“The rain came down, the streams rose, and the winds blew and beat against that house; yet it did not fall, because it had its foundation on the rock.”
Matthew 7:25 (NIV)
Architects and builders agree that the most important part of construction is the foundation. You can’t cheat on the foundation and expect the building to stand for long. The Psalmist would agree. He wrote:
“Unless the LORD builds the house, the builders labor in vain.” Psalm 127:1 (NIV)
God knows how vital the foundation of your house must be if you are to make it a home. When we make Him the architect and builder, we can build a home that will weather the storms of life and keep true love alive.
Jesus forewarned us of the elements that would come against our marriages and families. There’s the drought of culture. When was the last time you saw a movie, sitcom or TV show that raised the value of marriage? Culture is selfish and stifles true love with an attitude of convenience instead of commitment. As long as you give me what I want, when I want it, then we remain in the relationship. Real love is selfless, Christ-like and focuses on meeting the other’s needs. Then, there’s the winds of change that come against our relationships. Physical appearances change, circumstances change – we change! Just look at your driver’s license picture. Go to your High School reunion! Like it or not, the winds of change are blowing, and we need a foundation of true love to weather it. If that’s not enough, you’ll face the flood of crisis in your marriage and family. This isn’t heaven. Jesus gave us clear instructions to prepare for the crises of life in a fallen and sinful world. Here are four proven and practical ways you can prepare for the flood of crisis when it comes:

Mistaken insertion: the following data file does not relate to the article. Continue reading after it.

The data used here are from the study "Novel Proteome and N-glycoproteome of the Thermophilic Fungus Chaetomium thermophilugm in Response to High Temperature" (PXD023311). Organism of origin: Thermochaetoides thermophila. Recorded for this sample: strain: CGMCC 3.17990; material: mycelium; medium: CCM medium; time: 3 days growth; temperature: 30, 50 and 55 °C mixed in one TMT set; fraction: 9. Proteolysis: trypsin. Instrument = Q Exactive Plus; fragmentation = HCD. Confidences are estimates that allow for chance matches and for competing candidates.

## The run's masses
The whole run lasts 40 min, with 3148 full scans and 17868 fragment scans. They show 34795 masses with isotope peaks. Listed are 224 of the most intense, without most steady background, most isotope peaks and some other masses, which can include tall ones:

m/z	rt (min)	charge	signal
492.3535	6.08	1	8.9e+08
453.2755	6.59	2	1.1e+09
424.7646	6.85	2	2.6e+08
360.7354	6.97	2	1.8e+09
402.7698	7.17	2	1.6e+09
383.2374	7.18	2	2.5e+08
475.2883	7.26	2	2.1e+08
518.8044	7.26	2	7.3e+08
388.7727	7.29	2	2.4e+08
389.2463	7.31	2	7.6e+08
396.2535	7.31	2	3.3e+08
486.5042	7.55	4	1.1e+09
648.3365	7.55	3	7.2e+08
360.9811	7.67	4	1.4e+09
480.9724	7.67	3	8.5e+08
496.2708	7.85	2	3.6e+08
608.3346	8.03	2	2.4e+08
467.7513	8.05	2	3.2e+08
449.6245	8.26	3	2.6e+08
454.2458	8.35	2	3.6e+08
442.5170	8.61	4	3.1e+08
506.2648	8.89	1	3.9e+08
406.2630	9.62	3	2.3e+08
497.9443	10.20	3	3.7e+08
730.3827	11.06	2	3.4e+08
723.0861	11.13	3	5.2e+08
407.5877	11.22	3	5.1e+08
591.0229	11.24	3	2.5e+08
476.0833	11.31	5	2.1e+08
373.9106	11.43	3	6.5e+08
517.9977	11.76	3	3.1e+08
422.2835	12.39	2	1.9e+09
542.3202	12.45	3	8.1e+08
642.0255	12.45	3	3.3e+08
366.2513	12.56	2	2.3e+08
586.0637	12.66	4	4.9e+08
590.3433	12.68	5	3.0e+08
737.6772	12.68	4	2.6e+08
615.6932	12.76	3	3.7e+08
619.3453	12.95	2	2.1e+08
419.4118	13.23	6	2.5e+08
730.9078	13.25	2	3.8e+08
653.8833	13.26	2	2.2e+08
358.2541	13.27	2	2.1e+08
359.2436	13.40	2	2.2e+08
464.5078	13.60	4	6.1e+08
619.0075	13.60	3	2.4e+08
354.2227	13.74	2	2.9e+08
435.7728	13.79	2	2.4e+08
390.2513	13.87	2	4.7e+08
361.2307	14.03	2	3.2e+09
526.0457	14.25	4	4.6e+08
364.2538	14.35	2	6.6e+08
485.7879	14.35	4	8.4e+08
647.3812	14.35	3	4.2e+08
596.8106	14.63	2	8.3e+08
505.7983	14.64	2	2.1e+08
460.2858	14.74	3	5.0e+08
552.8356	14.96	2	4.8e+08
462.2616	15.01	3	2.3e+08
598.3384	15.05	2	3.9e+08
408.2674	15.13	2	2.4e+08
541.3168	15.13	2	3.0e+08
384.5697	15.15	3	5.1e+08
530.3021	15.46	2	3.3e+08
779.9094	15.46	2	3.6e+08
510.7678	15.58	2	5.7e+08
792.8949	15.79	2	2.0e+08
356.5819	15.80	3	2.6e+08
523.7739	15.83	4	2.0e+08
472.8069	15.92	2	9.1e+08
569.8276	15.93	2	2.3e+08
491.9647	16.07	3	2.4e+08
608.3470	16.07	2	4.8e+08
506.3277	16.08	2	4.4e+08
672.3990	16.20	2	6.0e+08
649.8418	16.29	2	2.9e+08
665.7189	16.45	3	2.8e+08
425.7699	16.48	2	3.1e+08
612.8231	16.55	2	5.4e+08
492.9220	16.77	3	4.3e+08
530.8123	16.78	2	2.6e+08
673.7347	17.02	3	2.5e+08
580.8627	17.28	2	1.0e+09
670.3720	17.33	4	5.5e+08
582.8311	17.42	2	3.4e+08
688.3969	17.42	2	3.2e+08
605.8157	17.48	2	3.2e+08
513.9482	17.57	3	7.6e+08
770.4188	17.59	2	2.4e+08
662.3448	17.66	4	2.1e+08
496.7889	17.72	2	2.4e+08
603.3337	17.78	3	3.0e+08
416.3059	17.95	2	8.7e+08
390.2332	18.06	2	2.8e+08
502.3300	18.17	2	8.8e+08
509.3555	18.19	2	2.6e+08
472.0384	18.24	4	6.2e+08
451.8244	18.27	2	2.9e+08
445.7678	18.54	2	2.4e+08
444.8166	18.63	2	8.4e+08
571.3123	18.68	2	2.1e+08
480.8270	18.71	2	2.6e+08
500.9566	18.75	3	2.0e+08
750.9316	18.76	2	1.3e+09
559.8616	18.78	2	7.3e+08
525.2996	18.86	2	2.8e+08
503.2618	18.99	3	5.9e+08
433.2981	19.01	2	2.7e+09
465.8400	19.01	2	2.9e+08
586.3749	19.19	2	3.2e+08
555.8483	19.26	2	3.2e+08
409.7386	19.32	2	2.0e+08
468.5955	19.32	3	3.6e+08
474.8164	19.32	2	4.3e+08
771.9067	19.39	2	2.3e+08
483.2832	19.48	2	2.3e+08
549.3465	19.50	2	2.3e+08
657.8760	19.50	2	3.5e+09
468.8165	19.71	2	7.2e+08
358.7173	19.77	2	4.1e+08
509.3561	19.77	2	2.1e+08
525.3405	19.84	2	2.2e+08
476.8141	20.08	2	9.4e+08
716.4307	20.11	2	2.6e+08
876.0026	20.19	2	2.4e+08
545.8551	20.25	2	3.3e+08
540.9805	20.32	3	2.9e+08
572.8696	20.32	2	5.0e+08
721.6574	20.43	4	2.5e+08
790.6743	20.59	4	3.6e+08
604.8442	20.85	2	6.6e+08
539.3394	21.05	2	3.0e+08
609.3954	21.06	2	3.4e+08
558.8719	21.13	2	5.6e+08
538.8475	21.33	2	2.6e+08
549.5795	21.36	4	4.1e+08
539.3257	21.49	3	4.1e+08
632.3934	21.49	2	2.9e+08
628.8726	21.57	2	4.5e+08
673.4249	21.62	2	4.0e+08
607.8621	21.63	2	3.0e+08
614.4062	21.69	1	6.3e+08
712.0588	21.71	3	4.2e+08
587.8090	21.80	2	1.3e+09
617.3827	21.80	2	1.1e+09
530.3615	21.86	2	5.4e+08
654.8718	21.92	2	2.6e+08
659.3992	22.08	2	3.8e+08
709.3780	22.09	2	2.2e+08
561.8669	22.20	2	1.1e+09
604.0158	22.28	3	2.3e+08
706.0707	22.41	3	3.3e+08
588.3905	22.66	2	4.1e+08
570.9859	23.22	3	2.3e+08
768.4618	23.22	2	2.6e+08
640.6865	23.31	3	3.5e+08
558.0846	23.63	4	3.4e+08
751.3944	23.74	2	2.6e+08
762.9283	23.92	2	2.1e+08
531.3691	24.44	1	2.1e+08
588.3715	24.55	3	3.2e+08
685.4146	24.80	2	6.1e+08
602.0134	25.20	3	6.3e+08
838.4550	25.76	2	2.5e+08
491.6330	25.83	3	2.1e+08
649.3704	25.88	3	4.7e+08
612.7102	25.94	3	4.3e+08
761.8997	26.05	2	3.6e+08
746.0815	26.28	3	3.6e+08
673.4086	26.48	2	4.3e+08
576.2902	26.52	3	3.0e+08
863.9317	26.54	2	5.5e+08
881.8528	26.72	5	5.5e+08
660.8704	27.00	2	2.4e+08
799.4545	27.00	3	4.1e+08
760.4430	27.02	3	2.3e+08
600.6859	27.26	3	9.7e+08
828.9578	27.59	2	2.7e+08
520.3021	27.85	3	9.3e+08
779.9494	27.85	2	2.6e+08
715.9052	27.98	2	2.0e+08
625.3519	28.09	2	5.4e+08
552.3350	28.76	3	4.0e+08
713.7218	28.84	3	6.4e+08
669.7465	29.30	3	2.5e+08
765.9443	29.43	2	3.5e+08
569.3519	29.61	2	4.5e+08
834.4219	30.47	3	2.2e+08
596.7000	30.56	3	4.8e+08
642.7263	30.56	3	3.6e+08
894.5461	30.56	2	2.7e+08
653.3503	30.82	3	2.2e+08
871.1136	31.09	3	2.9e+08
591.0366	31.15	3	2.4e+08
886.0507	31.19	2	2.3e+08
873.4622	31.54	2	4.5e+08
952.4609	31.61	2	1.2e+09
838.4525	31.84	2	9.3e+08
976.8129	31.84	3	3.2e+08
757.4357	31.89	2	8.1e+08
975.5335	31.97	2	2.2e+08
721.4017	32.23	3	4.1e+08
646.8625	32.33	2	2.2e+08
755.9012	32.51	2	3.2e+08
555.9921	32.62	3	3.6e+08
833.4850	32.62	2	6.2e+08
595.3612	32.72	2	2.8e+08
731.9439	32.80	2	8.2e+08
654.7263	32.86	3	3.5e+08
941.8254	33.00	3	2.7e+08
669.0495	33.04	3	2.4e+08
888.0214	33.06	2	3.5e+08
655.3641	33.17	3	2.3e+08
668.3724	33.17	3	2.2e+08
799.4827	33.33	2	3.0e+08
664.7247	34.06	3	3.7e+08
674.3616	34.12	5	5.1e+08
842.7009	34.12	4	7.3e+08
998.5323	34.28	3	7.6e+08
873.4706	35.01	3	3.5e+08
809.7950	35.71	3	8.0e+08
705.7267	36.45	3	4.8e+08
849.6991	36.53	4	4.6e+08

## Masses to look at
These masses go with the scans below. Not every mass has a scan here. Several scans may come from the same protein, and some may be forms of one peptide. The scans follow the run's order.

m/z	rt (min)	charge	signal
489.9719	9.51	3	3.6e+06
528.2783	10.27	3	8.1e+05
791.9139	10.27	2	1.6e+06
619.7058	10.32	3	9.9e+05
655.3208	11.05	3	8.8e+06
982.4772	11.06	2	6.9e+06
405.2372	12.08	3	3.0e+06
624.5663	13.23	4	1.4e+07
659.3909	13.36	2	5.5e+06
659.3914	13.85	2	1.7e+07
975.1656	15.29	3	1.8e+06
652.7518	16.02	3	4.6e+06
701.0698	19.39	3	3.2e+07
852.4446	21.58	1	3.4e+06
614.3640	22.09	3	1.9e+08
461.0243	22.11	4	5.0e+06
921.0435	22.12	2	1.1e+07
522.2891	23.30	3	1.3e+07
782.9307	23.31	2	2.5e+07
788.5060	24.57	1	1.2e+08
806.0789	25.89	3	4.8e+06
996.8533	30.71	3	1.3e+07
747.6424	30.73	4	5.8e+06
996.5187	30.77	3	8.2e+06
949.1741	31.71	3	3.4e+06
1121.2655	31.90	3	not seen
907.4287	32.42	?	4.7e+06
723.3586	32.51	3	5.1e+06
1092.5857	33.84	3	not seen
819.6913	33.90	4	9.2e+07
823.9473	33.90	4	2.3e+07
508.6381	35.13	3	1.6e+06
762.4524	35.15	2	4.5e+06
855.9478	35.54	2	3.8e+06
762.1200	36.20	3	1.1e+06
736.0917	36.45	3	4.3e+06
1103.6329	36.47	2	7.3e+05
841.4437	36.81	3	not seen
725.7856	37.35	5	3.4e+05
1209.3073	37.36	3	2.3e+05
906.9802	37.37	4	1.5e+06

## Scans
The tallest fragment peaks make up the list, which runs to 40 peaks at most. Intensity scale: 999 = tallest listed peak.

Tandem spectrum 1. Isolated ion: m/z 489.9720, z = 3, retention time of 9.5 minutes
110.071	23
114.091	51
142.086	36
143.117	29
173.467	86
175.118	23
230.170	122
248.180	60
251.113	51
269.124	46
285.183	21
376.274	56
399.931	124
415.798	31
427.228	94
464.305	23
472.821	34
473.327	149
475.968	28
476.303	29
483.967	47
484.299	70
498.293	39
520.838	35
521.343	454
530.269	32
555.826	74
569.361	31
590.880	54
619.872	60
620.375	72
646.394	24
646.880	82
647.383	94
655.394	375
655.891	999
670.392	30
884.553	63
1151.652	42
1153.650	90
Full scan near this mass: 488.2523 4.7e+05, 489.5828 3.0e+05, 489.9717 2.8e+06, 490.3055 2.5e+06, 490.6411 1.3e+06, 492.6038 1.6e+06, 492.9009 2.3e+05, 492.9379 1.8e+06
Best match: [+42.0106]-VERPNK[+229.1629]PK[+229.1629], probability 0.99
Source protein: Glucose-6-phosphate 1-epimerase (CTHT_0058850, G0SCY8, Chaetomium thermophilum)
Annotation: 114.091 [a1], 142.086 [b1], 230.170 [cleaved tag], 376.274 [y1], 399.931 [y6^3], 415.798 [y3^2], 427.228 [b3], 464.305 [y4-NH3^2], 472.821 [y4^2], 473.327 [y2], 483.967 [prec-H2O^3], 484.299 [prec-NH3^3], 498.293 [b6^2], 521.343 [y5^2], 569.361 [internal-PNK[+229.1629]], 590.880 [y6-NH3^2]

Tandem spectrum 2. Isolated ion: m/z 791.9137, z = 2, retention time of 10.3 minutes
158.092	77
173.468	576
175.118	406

1. Pray together. Nehemiah is one of my favorite models for this kind of prayer. When he was threatened by enemies or overwhelmed by the problems facing him, he didn’t get off track. He said short, targeted prayers seeking God’s help and strength as he continued to work. One of Satan’s deceptions is to convince us we have to pray long prayers on our knees if God is going to hear us. While there are times for extended prayer, the kind of prayer that will help us weather the flood of crisis is short, conversational prayer together. Just take your spouse or children by the hand and offer a simple prayer for God’s help and strength. Ask them how you can pray for them today, and then do it.
2. Read the Bible together. As with prayer, this doesn’t mean you have to spend hours in the Bible. It could be as simple as a chapter a day. You may share a verse from your own quiet time with God with one another and how God spoke to you from it. Make Bible reading a fun and interactive time with one another as you encounter God together in your relationship.
3. Laugh together. Have you ever said, “Someday we’re going to laugh about this”? Don’t wait. Laugh now! We often take ourselves too seriously and we don’t take God serious enough. I think God has a great sense of humor. He must! He created you and me! Even the Lord laughs. Lighten up your attitude and laugh together.
4. Cry together. The Bible teaches us to rejoice with those who rejoice and to weep with those who weep. (Romans 12:15) The truth is life is painful at times. Unexpected hurts devastate us and we cry out to God. Cry together. As you do, you’ll find strength in your sorrows.
Building a strong foundation prepares us in advance for the elements that will come against us in our relationships. In Colossians 2:7, the Bible says, “Let your roots grow down into Him, and let your lives be built on Him. Then your faith will grow strong in the truth you were taught, and you will overflow with thankfulness.”